Saturday, March 7, 2009
Writer Alan Moore has received unprecedented praise for his limited comic book series (later collected into graphic novel form) Watchmen since its initial publication in 1986/87. He and artist Dave Gibbons won many awards, including a prestigious Hugo Award, and being the only graphic novel listed by Time magazine as one of the 100 greatest novels since 1923. The book has been in development for a film adaptation pretty much since it was published, but was usually described by people as being "unfilmable". The book is set in an alternate 1985 (one where Nixon is still in office) and deals with a group of superheroes, only one of which actually has superpowers. Finally, after adapting the graphic novel 300 with his previous movie, director Zack Snyder gives us the movie of the legendary book. It's not great, but it is honestly probably the best version we were going to get.
The plot is set in motion when aging retired "masked hero" The Comedian (Jeffrey Dean Morgan) is suspiciously murdered in his apartment. Paranoid psychopathic "hero" Rorschach (Jackie Earle Haley) gets it into his head that someone is trying to do away with the old crew of "masks", and he starts looking into it. His investigation leads him to getting back in touch with his old partner Dan/Nite Owl II (Patrick Wilson), as well as Silk Spectre II (Malin Akerman) and Dr. Manhattan (Billy Crudup), who is superpowered to the point of being something of a deity. Dr. Manhattan is doing work for the military and for Adrian Veidt (Matthew Goode), one of the few masked heroes to have identified himself to the public (and helping him become the richest man in the world in the process). The deeper Rorschach's digging goes, the more the plot seems to thicken and become about more than just picking off retired heroes for the hell of it.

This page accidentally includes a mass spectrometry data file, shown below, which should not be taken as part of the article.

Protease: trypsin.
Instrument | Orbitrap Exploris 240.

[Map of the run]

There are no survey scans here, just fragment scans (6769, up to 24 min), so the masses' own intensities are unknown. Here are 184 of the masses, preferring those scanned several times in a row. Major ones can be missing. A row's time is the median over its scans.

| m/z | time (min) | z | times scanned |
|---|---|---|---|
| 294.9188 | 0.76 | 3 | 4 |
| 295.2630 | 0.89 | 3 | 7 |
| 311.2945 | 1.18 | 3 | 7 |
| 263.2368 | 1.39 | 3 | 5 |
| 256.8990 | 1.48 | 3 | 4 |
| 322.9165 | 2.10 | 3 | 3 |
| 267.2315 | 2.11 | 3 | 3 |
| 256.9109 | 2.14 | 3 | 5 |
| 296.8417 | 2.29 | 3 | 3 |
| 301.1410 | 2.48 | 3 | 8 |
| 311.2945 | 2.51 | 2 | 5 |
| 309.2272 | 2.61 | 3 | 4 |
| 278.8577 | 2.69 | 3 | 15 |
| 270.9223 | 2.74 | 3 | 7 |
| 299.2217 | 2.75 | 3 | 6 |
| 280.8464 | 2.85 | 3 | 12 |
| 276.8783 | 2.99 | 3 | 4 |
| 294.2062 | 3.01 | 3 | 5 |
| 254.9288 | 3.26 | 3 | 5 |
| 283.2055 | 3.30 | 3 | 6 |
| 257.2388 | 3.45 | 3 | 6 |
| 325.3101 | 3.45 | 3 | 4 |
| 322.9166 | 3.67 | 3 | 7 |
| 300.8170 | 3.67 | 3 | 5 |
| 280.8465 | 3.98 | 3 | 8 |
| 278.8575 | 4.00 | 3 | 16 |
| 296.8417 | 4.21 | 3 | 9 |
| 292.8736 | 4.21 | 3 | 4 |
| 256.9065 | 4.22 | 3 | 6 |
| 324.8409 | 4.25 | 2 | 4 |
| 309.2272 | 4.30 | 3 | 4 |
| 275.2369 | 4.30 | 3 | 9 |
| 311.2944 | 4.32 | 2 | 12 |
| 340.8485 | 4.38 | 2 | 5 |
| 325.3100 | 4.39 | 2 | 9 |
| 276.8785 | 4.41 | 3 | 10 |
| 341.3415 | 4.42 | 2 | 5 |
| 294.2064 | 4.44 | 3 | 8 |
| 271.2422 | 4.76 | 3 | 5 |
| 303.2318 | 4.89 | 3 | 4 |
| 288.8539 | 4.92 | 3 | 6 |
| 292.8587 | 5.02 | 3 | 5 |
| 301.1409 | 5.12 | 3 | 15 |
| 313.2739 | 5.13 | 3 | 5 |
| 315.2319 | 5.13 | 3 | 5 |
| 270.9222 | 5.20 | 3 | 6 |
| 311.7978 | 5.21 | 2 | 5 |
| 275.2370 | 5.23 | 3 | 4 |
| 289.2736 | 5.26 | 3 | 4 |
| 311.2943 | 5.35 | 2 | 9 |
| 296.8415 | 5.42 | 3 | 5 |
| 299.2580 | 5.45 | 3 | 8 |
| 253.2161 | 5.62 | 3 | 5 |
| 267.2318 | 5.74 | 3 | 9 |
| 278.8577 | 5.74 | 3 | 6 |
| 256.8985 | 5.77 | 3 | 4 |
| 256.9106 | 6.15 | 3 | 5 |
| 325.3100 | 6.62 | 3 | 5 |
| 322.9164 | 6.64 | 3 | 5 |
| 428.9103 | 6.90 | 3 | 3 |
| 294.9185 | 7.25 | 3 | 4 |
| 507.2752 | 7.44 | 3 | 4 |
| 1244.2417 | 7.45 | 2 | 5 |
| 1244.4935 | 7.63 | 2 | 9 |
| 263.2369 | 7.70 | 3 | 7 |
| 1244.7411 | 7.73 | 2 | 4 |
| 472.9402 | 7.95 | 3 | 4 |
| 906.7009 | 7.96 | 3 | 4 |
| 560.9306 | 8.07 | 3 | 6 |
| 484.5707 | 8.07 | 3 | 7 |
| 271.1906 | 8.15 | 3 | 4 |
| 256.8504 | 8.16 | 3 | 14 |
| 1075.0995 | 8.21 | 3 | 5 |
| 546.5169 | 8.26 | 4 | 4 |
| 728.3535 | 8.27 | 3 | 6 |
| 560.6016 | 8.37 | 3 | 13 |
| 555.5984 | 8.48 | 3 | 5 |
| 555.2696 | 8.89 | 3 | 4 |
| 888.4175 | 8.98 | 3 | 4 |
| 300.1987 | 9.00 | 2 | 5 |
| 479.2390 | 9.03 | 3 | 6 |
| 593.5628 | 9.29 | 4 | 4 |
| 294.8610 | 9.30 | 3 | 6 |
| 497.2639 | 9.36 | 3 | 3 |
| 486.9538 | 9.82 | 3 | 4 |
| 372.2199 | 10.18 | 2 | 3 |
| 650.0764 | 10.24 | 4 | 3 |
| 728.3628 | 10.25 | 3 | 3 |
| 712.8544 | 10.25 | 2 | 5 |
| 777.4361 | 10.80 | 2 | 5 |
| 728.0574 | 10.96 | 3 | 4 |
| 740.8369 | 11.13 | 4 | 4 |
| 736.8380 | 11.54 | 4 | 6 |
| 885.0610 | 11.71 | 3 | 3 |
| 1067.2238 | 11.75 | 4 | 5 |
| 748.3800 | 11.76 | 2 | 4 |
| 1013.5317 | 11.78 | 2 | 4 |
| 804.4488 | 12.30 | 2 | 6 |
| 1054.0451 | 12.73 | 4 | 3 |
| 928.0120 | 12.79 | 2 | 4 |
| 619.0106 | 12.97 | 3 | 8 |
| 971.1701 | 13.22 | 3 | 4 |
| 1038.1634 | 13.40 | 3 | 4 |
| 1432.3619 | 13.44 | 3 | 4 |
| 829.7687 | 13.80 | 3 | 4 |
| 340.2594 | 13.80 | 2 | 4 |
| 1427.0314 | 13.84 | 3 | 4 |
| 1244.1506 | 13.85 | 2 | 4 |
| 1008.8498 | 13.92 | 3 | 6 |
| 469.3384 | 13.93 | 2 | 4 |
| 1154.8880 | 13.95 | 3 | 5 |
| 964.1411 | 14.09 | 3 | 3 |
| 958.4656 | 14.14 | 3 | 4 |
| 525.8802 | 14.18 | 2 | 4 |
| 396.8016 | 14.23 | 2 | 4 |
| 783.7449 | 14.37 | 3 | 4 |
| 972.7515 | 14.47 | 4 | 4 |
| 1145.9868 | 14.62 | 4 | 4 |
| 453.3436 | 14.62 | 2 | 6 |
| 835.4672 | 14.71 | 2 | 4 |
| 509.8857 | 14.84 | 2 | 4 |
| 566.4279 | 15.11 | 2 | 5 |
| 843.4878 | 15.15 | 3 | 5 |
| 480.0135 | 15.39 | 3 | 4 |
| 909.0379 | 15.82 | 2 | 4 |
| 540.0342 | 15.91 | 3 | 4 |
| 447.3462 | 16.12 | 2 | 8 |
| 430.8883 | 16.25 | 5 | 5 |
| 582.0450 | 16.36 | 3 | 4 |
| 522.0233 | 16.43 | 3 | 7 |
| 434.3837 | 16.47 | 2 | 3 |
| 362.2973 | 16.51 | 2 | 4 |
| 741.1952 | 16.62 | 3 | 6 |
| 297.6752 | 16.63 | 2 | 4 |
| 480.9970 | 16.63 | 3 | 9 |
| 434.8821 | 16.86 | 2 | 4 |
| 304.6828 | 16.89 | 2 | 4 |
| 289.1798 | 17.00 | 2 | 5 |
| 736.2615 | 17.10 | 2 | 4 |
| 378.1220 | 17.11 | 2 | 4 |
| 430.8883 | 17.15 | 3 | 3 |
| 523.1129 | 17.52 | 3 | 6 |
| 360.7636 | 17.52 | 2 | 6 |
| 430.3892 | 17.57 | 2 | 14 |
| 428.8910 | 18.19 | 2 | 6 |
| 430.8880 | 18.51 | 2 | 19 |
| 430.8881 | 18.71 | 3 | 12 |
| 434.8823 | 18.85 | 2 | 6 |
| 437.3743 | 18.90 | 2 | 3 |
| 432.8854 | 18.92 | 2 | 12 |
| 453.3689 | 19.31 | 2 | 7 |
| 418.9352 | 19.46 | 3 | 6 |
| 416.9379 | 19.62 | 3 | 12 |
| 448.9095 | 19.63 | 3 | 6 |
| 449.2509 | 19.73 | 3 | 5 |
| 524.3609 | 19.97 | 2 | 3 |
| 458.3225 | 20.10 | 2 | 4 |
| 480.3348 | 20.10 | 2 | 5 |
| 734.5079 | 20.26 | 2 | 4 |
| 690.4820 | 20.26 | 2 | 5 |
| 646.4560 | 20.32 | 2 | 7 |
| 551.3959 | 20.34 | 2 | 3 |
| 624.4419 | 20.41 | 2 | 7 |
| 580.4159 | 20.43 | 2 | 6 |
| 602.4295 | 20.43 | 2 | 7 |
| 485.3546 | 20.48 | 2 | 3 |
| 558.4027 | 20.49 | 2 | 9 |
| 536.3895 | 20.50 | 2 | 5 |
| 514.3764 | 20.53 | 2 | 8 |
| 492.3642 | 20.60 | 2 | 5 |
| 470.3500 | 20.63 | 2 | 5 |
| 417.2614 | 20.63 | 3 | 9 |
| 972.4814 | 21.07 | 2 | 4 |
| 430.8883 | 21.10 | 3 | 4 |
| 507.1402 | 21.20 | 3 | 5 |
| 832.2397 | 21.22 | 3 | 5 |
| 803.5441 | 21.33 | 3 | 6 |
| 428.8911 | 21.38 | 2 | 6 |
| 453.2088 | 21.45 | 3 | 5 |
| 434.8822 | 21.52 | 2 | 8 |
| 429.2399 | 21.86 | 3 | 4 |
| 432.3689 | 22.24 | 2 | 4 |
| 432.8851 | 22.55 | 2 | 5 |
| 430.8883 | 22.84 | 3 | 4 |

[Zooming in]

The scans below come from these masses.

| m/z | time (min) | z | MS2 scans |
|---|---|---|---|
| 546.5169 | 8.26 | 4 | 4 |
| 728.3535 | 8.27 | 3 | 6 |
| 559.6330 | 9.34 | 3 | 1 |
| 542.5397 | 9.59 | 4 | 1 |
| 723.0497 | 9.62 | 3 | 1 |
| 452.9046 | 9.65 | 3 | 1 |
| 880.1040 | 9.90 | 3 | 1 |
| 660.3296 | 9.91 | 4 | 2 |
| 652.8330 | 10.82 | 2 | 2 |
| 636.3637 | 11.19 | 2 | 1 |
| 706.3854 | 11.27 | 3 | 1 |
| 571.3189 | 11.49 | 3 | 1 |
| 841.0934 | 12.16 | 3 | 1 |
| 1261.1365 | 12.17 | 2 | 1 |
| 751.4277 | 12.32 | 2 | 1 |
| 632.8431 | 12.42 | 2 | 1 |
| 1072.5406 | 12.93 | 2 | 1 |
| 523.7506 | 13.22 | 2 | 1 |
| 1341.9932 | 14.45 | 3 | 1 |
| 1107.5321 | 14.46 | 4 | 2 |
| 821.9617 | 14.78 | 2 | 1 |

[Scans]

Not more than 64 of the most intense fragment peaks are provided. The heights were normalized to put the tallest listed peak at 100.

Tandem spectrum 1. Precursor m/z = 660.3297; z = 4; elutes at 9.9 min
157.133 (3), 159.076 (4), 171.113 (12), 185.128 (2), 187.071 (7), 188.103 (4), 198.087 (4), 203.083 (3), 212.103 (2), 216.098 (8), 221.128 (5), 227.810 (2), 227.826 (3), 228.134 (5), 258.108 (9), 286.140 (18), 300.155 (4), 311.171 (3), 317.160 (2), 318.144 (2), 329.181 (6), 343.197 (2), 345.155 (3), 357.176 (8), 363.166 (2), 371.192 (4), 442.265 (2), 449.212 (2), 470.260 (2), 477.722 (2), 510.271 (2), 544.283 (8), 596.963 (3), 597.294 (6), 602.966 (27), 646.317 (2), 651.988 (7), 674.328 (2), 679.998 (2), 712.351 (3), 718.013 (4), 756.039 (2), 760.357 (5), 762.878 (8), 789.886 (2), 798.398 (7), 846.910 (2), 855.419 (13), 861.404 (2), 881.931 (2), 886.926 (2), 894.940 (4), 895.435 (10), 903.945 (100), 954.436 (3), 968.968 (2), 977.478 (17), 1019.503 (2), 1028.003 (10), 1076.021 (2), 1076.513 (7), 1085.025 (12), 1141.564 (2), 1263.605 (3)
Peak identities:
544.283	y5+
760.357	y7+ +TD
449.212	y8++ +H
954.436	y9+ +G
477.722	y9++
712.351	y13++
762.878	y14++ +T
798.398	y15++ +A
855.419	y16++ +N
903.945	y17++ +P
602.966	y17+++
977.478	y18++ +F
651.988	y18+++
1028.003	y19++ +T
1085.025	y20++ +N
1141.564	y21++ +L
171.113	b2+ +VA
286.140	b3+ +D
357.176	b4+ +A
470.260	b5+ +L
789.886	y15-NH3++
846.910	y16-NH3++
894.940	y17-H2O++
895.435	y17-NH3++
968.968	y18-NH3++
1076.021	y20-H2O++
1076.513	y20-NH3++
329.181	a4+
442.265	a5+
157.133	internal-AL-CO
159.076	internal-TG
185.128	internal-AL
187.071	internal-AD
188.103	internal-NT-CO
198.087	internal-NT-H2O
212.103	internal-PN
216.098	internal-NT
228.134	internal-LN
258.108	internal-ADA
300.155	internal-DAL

Billy Crudup is brought to life terrifically from the comic as the glowing blue god that is Dr. Manhattan. I have to commend both Crudup and Zack Snyder as a director for not only wonderfully translating this character onto the big screen, but in making him an interesting character to watch and not ever feel like just a cool special effect. I also have to praise the work of Jeffrey Dean Morgan and Jackie Earle Haley in their respective roles. Their interpretations of The Comedian and Rorschach are exactly the mannerisms and voices I heard in my head while reading the comic. Not fairing as well, I thought, are the women. Malin Akerman is certainly a gorgeous woman to look at, but I found her Silk Spectre II a bore. I also wasn't crazy about her mother, the original Silk Spectre, played by Carla Gugino (an actress I usually love). I thought Gugino was good in the flashbacks of her in her heyday, but was a weak link playing under her age makeup in the movies present day scenes.
Snyder is hit and miss with his direction. Sometimes he's on top of his game, he can definitely film the hell out of some fight scenes. But there are multiple attempts at humor which either don't work at all (which I blame on the writer), or are poorly staged (such as the climax, pun intended, of the sex scene). These kinds of things are not necessarily terrible on their own, but contribute to what I feel is an inconsistent atmosphere. Snyder also slavishly follows the panels of the comic, on more than a couple of occasions making the movie feel uninspired in its visuals, like it's confined to only show particular shots in this scene. It never develops a style of its own, something which is needed in the translation between mediums. On the bright side, I don't think anything he does screws up the movie. There are plenty of times that everything could've gone very wrong, but I don't think it does.
In the future, Watchmen will still be remembered first as a classic graphic novel and second as a movie, but I think Zack Snyder has given us a damn fine adaptation and one which was actually a lot better than I had prepared myself for it to be.